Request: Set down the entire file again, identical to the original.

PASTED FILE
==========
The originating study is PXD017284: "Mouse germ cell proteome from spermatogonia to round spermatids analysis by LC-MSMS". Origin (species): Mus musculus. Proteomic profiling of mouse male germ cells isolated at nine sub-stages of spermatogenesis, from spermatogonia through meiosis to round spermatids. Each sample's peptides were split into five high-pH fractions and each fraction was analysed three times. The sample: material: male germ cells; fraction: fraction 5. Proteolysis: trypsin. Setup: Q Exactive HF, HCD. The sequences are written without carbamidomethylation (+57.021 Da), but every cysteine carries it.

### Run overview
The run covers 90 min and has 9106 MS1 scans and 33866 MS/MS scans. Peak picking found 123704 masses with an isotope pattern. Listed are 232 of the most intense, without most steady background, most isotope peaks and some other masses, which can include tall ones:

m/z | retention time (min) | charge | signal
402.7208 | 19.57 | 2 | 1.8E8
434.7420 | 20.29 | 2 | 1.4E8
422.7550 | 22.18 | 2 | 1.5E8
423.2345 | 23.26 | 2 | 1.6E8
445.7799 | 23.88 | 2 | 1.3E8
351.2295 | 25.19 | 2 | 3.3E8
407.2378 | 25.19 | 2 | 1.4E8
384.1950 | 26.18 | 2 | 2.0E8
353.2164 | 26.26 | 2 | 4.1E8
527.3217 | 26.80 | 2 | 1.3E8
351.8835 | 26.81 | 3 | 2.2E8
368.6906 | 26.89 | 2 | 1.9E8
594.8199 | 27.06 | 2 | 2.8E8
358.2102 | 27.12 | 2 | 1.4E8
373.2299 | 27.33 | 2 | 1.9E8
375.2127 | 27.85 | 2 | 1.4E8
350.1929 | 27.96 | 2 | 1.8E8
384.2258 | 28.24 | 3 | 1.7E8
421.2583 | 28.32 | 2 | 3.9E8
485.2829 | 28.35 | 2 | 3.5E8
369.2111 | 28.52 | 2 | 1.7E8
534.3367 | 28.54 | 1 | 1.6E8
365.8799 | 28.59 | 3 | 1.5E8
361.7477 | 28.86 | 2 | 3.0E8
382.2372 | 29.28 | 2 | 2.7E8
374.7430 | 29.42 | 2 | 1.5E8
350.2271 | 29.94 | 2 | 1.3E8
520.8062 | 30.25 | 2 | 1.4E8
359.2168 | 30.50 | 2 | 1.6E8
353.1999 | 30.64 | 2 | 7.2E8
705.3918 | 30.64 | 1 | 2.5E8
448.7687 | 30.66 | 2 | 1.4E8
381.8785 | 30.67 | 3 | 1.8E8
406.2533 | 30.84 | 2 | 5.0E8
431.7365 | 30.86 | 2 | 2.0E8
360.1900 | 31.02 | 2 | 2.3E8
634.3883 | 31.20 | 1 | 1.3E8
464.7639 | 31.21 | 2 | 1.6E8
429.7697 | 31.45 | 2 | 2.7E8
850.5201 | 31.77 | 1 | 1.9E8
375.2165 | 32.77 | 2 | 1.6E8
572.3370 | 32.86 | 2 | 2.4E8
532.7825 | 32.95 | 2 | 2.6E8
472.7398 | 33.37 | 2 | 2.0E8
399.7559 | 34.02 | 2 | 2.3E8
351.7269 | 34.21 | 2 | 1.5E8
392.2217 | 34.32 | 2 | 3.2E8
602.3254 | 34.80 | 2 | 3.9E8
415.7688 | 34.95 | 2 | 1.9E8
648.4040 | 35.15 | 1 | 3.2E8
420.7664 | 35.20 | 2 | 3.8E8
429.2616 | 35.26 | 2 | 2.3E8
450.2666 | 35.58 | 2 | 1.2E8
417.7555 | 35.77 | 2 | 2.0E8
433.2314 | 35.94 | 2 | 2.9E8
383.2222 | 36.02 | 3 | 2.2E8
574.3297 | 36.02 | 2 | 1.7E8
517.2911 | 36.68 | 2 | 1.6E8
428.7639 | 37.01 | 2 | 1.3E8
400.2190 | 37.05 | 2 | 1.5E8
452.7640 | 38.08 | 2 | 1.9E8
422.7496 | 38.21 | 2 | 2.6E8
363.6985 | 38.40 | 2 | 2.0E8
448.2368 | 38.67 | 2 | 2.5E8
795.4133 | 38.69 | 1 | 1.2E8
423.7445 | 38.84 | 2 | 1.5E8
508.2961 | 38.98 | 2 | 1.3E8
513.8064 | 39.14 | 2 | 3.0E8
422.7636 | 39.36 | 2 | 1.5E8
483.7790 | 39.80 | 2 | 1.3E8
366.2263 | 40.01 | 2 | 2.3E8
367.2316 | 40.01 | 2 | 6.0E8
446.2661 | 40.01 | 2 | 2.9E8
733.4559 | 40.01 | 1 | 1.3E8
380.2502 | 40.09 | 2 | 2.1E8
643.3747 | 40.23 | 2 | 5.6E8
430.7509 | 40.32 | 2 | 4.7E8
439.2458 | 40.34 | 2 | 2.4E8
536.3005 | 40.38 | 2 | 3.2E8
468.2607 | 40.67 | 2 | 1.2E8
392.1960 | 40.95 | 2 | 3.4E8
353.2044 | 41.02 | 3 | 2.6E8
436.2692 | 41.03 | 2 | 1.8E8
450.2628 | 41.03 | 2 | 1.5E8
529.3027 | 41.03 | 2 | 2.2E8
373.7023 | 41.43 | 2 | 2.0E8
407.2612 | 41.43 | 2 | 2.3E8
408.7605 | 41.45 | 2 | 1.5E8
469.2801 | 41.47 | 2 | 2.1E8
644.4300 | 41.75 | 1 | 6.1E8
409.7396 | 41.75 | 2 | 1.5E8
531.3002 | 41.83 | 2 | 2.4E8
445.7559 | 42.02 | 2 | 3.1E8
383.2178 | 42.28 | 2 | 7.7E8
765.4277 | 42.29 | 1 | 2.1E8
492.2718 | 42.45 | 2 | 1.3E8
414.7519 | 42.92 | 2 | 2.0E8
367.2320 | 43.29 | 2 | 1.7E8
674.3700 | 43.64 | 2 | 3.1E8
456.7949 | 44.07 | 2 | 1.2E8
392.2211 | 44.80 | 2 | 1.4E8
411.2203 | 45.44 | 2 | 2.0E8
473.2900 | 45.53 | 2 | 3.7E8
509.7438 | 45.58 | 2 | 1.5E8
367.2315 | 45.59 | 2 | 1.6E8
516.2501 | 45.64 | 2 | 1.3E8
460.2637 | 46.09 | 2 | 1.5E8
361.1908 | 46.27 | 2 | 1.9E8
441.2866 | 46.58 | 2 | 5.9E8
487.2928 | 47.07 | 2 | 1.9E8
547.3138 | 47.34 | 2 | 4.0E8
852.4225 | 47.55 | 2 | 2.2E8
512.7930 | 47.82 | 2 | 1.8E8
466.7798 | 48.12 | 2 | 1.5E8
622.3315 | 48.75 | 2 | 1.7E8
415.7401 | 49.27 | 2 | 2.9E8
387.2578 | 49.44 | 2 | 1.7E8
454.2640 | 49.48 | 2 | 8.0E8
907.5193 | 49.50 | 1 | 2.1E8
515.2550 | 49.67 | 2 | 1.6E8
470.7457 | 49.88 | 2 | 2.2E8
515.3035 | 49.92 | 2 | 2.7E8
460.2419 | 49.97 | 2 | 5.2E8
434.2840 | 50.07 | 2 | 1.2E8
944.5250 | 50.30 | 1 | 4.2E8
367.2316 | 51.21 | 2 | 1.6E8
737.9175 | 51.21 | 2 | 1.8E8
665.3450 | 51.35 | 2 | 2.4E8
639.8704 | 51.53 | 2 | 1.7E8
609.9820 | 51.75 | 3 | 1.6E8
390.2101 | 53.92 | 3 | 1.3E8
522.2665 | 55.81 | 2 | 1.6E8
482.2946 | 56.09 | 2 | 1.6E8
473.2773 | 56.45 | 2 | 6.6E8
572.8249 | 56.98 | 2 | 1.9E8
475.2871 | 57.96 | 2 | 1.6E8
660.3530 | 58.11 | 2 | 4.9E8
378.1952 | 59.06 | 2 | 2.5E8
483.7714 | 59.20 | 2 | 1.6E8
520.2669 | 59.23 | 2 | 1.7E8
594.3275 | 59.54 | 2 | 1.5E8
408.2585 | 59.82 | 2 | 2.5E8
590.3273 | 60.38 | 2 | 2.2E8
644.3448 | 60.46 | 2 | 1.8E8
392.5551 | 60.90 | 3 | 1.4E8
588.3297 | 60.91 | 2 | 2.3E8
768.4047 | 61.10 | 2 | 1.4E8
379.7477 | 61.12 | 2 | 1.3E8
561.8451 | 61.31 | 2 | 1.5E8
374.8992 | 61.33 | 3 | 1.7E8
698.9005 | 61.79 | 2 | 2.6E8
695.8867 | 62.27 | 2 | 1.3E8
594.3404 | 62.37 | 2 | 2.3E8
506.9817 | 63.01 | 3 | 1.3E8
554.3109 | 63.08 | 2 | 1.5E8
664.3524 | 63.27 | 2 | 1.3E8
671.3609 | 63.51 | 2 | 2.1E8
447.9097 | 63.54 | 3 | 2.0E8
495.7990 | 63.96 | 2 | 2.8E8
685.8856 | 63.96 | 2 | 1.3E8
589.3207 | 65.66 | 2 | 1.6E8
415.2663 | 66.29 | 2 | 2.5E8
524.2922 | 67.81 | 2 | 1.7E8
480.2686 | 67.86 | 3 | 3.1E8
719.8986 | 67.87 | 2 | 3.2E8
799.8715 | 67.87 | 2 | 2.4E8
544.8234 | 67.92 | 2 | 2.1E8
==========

The originating study is PXD017284: "Mouse germ cell proteome from spermatogonia to round spermatids analysis by LC-MSMS". Origin (species): Mus musculus. Proteomic profiling of mouse male germ cells isolated at nine sub-stages of spermatogenesis, from spermatogonia through meiosis to round spermatids. Each sample's peptides were split into five high-pH fractions and each fraction was analysed three times. The sample: material: male germ cells; fraction: fraction 5. Proteolysis: trypsin. Setup: Q Exactive HF, HCD. The sequences are written without carbamidomethylation (+57.021 Da), but every cysteine carries it.

### Run overview
The run covers 90 min and has 9106 MS1 scans and 33866 MS/MS scans. Peak picking found 123704 masses with an isotope pattern. Listed are 232 of the most intense, without most steady background, most isotope peaks and some other masses, which can include tall ones:

m/z | retention time (min) | charge | signal
402.7208 | 19.57 | 2 | 1.8E8
434.7420 | 20.29 | 2 | 1.4E8
422.7550 | 22.18 | 2 | 1.5E8
423.2345 | 23.26 | 2 | 1.6E8
445.7799 | 23.88 | 2 | 1.3E8
351.2295 | 25.19 | 2 | 3.3E8
407.2378 | 25.19 | 2 | 1.4E8
384.1950 | 26.18 | 2 | 2.0E8
353.2164 | 26.26 | 2 | 4.1E8
527.3217 | 26.80 | 2 | 1.3E8
351.8835 | 26.81 | 3 | 2.2E8
368.6906 | 26.89 | 2 | 1.9E8
594.8199 | 27.06 | 2 | 2.8E8
358.2102 | 27.12 | 2 | 1.4E8
373.2299 | 27.33 | 2 | 1.9E8
375.2127 | 27.85 | 2 | 1.4E8
350.1929 | 27.96 | 2 | 1.8E8
384.2258 | 28.24 | 3 | 1.7E8
421.2583 | 28.32 | 2 | 3.9E8
485.2829 | 28.35 | 2 | 3.5E8
369.2111 | 28.52 | 2 | 1.7E8
534.3367 | 28.54 | 1 | 1.6E8
365.8799 | 28.59 | 3 | 1.5E8
361.7477 | 28.86 | 2 | 3.0E8
382.2372 | 29.28 | 2 | 2.7E8
374.7430 | 29.42 | 2 | 1.5E8
350.2271 | 29.94 | 2 | 1.3E8
520.8062 | 30.25 | 2 | 1.4E8
359.2168 | 30.50 | 2 | 1.6E8
353.1999 | 30.64 | 2 | 7.2E8
705.3918 | 30.64 | 1 | 2.5E8
448.7687 | 30.66 | 2 | 1.4E8
381.8785 | 30.67 | 3 | 1.8E8
406.2533 | 30.84 | 2 | 5.0E8
431.7365 | 30.86 | 2 | 2.0E8
360.1900 | 31.02 | 2 | 2.3E8
634.3883 | 31.20 | 1 | 1.3E8
464.7639 | 31.21 | 2 | 1.6E8
429.7697 | 31.45 | 2 | 2.7E8
850.5201 | 31.77 | 1 | 1.9E8
375.2165 | 32.77 | 2 | 1.6E8
572.3370 | 32.86 | 2 | 2.4E8
532.7825 | 32.95 | 2 | 2.6E8
472.7398 | 33.37 | 2 | 2.0E8
399.7559 | 34.02 | 2 | 2.3E8
351.7269 | 34.21 | 2 | 1.5E8
392.2217 | 34.32 | 2 | 3.2E8
602.3254 | 34.80 | 2 | 3.9E8
415.7688 | 34.95 | 2 | 1.9E8
648.4040 | 35.15 | 1 | 3.2E8
420.7664 | 35.20 | 2 | 3.8E8
429.2616 | 35.26 | 2 | 2.3E8
450.2666 | 35.58 | 2 | 1.2E8
417.7555 | 35.77 | 2 | 2.0E8
433.2314 | 35.94 | 2 | 2.9E8
383.2222 | 36.02 | 3 | 2.2E8
574.3297 | 36.02 | 2 | 1.7E8
517.2911 | 36.68 | 2 | 1.6E8
428.7639 | 37.01 | 2 | 1.3E8
400.2190 | 37.05 | 2 | 1.5E8
452.7640 | 38.08 | 2 | 1.9E8
422.7496 | 38.21 | 2 | 2.6E8
363.6985 | 38.40 | 2 | 2.0E8
448.2368 | 38.67 | 2 | 2.5E8
795.4133 | 38.69 | 1 | 1.2E8
423.7445 | 38.84 | 2 | 1.5E8
508.2961 | 38.98 | 2 | 1.3E8
513.8064 | 39.14 | 2 | 3.0E8
422.7636 | 39.36 | 2 | 1.5E8
483.7790 | 39.80 | 2 | 1.3E8
366.2263 | 40.01 | 2 | 2.3E8
367.2316 | 40.01 | 2 | 6.0E8
446.2661 | 40.01 | 2 | 2.9E8
733.4559 | 40.01 | 1 | 1.3E8
380.2502 | 40.09 | 2 | 2.1E8
643.3747 | 40.23 | 2 | 5.6E8
430.7509 | 40.32 | 2 | 4.7E8
439.2458 | 40.34 | 2 | 2.4E8
536.3005 | 40.38 | 2 | 3.2E8
468.2607 | 40.67 | 2 | 1.2E8
392.1960 | 40.95 | 2 | 3.4E8
353.2044 | 41.02 | 3 | 2.6E8
436.2692 | 41.03 | 2 | 1.8E8
450.2628 | 41.03 | 2 | 1.5E8
529.3027 | 41.03 | 2 | 2.2E8
373.7023 | 41.43 | 2 | 2.0E8
407.2612 | 41.43 | 2 | 2.3E8
408.7605 | 41.45 | 2 | 1.5E8
469.2801 | 41.47 | 2 | 2.1E8
644.4300 | 41.75 | 1 | 6.1E8
409.7396 | 41.75 | 2 | 1.5E8
531.3002 | 41.83 | 2 | 2.4E8
445.7559 | 42.02 | 2 | 3.1E8
383.2178 | 42.28 | 2 | 7.7E8
765.4277 | 42.29 | 1 | 2.1E8
492.2718 | 42.45 | 2 | 1.3E8
414.7519 | 42.92 | 2 | 2.0E8
367.2320 | 43.29 | 2 | 1.7E8
674.3700 | 43.64 | 2 | 3.1E8
456.7949 | 44.07 | 2 | 1.2E8
392.2211 | 44.80 | 2 | 1.4E8
411.2203 | 45.44 | 2 | 2.0E8
473.2900 | 45.53 | 2 | 3.7E8
509.7438 | 45.58 | 2 | 1.5E8
367.2315 | 45.59 | 2 | 1.6E8
516.2501 | 45.64 | 2 | 1.3E8
460.2637 | 46.09 | 2 | 1.5E8
361.1908 | 46.27 | 2 | 1.9E8
441.2866 | 46.58 | 2 | 5.9E8
487.2928 | 47.07 | 2 | 1.9E8
547.3138 | 47.34 | 2 | 4.0E8
852.4225 | 47.55 | 2 | 2.2E8
512.7930 | 47.82 | 2 | 1.8E8
466.7798 | 48.12 | 2 | 1.5E8
622.3315 | 48.75 | 2 | 1.7E8
415.7401 | 49.27 | 2 | 2.9E8
387.2578 | 49.44 | 2 | 1.7E8
454.2640 | 49.48 | 2 | 8.0E8
907.5193 | 49.50 | 1 | 2.1E8
515.2550 | 49.67 | 2 | 1.6E8
470.7457 | 49.88 | 2 | 2.2E8
515.3035 | 49.92 | 2 | 2.7E8
460.2419 | 49.97 | 2 | 5.2E8
434.2840 | 50.07 | 2 | 1.2E8
944.5250 | 50.30 | 1 | 4.2E8
367.2316 | 51.21 | 2 | 1.6E8
737.9175 | 51.21 | 2 | 1.8E8
665.3450 | 51.35 | 2 | 2.4E8
639.8704 | 51.53 | 2 | 1.7E8
609.9820 | 51.75 | 3 | 1.6E8
390.2101 | 53.92 | 3 | 1.3E8
522.2665 | 55.81 | 2 | 1.6E8
482.2946 | 56.09 | 2 | 1.6E8
473.2773 | 56.45 | 2 | 6.6E8
572.8249 | 56.98 | 2 | 1.9E8
475.2871 | 57.96 | 2 | 1.6E8
660.3530 | 58.11 | 2 | 4.9E8
378.1952 | 59.06 | 2 | 2.5E8
483.7714 | 59.20 | 2 | 1.6E8
520.2669 | 59.23 | 2 | 1.7E8
594.3275 | 59.54 | 2 | 1.5E8
408.2585 | 59.82 | 2 | 2.5E8
590.3273 | 60.38 | 2 | 2.2E8
644.3448 | 60.46 | 2 | 1.8E8
392.5551 | 60.90 | 3 | 1.4E8
588.3297 | 60.91 | 2 | 2.3E8
768.4047 | 61.10 | 2 | 1.4E8
379.7477 | 61.12 | 2 | 1.3E8
561.8451 | 61.31 | 2 | 1.5E8
374.8992 | 61.33 | 3 | 1.7E8
698.9005 | 61.79 | 2 | 2.6E8
695.8867 | 62.27 | 2 | 1.3E8
594.3404 | 62.37 | 2 | 2.3E8
506.9817 | 63.01 | 3 | 1.3E8
554.3109 | 63.08 | 2 | 1.5E8
664.3524 | 63.27 | 2 | 1.3E8
671.3609 | 63.51 | 2 | 2.1E8
447.9097 | 63.54 | 3 | 2.0E8
495.7990 | 63.96 | 2 | 2.8E8
685.8856 | 63.96 | 2 | 1.3E8
589.3207 | 65.66 | 2 | 1.6E8
415.2663 | 66.29 | 2 | 2.5E8
524.2922 | 67.81 | 2 | 1.7E8
480.2686 | 67.86 | 3 | 3.1E8
719.8986 | 67.87 | 2 | 3.2E8
799.8715 | 67.87 | 2 | 2.4E8
544.8234 | 67.92 | 2 | 2.1E8